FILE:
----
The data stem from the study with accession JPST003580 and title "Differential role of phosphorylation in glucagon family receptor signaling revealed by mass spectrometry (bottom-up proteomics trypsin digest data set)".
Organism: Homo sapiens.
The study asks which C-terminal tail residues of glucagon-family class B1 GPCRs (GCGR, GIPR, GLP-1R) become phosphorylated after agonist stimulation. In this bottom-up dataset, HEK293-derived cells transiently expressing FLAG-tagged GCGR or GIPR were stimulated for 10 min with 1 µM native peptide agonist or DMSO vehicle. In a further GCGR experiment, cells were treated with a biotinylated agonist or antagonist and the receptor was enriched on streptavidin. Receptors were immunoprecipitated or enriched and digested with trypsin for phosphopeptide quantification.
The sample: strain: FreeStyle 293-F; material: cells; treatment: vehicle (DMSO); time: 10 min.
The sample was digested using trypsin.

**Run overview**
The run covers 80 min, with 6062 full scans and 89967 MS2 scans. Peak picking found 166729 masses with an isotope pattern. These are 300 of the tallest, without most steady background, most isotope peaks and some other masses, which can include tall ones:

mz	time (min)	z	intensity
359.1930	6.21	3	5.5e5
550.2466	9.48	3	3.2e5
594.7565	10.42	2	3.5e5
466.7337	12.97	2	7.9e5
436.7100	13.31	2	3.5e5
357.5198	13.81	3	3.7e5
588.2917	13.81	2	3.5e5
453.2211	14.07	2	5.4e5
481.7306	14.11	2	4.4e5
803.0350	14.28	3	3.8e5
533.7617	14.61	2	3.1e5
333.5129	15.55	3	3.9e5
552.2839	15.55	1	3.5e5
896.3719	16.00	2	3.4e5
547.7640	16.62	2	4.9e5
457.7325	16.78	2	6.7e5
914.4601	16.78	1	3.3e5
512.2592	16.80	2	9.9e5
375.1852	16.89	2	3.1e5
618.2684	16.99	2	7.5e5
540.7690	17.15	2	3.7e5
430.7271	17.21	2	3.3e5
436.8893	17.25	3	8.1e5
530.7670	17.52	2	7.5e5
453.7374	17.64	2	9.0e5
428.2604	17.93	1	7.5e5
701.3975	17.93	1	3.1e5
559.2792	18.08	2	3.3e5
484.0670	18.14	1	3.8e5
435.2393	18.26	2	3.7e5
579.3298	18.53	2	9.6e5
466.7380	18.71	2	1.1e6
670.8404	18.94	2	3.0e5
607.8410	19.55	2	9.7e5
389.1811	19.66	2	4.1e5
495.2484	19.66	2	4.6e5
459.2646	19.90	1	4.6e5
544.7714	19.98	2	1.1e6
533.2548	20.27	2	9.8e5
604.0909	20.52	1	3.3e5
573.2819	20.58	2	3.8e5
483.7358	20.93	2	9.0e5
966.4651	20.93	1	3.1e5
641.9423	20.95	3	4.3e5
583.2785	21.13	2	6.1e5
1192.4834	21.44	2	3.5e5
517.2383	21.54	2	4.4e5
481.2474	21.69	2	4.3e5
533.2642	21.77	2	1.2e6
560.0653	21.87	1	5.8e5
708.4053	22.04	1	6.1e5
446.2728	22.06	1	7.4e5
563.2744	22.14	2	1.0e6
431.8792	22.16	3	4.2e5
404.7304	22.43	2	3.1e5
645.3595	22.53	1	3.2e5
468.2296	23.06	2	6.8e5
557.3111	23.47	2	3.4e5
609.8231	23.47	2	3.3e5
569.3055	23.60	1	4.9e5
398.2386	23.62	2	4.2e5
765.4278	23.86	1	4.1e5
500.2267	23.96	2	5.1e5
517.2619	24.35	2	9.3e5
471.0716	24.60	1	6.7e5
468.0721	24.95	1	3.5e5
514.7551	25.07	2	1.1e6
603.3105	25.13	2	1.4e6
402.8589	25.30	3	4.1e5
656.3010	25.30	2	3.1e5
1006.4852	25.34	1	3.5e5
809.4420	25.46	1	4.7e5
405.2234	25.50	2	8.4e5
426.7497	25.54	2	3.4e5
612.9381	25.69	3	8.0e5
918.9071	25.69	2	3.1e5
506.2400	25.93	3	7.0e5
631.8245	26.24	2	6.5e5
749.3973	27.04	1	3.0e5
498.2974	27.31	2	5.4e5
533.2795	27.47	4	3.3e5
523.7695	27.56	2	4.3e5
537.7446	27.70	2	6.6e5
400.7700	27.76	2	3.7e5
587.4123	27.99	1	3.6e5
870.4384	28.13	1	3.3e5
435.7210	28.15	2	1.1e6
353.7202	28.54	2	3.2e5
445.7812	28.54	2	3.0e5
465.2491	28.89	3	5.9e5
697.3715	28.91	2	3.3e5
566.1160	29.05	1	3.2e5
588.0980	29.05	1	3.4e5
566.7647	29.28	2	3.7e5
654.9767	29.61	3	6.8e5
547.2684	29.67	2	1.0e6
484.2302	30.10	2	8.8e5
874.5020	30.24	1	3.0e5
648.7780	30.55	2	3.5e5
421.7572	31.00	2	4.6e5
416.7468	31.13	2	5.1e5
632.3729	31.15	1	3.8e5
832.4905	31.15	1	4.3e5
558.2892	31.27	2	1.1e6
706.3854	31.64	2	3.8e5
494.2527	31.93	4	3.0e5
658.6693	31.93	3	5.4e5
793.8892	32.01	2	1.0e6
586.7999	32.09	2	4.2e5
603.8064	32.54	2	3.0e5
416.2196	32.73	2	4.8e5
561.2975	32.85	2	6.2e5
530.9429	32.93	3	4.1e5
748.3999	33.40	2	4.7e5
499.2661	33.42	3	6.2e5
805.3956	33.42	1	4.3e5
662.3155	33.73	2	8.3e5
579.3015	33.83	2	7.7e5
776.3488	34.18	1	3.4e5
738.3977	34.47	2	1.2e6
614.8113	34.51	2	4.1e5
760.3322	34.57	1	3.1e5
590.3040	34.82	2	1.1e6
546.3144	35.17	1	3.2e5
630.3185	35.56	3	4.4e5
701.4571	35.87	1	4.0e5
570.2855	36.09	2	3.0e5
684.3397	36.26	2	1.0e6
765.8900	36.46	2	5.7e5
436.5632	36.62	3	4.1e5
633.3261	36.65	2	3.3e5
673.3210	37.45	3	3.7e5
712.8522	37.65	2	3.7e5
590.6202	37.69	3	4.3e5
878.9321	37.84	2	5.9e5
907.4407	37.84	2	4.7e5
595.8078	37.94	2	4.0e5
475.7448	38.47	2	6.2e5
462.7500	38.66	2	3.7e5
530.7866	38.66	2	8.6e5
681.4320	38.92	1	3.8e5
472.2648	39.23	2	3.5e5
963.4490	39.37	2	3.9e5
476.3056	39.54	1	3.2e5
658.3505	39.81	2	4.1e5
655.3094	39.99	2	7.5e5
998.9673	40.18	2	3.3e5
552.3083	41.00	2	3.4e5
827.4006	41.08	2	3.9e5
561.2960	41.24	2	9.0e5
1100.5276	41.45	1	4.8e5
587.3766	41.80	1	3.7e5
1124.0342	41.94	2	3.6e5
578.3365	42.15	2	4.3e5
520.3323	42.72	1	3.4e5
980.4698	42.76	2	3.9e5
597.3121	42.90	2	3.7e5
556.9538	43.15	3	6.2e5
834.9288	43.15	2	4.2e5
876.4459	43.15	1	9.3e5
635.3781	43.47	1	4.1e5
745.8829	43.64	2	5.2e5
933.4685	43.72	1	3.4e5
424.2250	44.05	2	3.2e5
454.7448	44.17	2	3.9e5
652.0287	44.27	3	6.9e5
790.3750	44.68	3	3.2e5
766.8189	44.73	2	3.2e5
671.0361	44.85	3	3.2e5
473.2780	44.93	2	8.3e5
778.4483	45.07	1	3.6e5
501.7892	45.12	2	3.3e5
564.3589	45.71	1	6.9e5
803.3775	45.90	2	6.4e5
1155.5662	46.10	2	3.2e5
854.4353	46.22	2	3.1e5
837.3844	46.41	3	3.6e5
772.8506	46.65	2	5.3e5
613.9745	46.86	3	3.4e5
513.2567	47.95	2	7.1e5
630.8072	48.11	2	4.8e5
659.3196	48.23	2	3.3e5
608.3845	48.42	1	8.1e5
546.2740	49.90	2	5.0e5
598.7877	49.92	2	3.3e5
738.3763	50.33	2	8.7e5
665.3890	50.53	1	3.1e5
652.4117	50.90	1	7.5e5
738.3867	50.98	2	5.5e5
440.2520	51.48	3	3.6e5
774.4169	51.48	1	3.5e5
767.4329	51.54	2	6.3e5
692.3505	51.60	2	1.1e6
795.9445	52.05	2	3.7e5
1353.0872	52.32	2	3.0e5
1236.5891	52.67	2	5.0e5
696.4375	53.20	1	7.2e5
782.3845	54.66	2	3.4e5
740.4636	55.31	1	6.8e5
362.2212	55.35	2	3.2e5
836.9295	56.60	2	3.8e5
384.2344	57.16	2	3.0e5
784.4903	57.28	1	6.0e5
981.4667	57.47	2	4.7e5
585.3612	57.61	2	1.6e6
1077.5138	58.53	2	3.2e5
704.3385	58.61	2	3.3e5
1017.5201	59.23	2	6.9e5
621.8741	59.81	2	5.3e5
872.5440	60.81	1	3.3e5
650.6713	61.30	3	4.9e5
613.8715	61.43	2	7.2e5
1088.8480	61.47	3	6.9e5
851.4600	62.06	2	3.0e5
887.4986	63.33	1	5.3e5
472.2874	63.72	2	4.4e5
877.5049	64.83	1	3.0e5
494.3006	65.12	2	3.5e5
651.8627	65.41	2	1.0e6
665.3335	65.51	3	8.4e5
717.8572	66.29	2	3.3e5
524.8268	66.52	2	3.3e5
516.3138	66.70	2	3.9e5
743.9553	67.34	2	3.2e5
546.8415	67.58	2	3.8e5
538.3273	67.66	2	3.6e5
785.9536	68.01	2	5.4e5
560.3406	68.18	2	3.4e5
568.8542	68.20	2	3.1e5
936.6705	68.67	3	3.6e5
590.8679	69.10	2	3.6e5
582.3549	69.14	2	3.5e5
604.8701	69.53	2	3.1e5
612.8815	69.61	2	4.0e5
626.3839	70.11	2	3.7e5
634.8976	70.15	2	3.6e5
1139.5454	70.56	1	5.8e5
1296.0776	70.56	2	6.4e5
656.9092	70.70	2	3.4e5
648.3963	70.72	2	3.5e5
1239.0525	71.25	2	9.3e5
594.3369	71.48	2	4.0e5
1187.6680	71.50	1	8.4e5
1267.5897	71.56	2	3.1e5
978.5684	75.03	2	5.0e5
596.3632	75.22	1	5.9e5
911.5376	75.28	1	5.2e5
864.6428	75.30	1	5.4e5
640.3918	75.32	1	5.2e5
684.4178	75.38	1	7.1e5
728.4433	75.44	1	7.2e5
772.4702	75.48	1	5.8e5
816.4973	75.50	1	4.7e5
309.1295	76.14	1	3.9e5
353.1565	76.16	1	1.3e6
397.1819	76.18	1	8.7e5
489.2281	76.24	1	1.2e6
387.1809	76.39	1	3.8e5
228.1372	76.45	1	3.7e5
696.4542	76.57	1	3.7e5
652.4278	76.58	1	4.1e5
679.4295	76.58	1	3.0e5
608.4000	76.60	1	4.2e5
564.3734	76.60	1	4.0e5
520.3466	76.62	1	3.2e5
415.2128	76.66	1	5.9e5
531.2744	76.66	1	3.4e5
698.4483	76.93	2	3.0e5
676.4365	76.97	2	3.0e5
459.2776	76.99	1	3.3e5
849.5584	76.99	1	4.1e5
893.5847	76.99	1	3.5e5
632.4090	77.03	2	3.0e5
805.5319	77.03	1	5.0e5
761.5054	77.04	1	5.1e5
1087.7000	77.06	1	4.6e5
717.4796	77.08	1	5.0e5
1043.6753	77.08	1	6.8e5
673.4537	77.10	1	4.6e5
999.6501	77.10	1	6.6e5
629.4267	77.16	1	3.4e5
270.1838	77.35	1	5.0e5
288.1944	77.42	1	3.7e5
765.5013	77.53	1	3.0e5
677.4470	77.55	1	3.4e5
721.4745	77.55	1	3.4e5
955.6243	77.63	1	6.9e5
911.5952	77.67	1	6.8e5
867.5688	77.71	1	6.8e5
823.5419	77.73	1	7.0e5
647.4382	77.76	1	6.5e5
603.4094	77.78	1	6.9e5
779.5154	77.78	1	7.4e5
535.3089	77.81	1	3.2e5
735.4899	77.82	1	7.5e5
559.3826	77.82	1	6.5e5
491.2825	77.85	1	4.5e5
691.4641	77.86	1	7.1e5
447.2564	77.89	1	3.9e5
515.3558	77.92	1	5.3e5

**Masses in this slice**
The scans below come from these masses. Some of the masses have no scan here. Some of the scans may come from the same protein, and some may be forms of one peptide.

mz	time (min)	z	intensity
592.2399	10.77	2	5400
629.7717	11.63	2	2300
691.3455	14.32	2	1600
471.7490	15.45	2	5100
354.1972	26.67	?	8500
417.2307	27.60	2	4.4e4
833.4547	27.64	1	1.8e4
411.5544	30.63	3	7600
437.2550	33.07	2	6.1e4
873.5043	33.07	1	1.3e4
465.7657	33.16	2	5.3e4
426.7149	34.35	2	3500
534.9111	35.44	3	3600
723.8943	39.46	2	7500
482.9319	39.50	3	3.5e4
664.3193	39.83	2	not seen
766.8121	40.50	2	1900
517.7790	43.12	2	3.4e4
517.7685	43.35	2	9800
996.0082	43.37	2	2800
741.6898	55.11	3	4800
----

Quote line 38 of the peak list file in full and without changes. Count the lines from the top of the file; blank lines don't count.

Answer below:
435.2393	18.26	2	3.7e5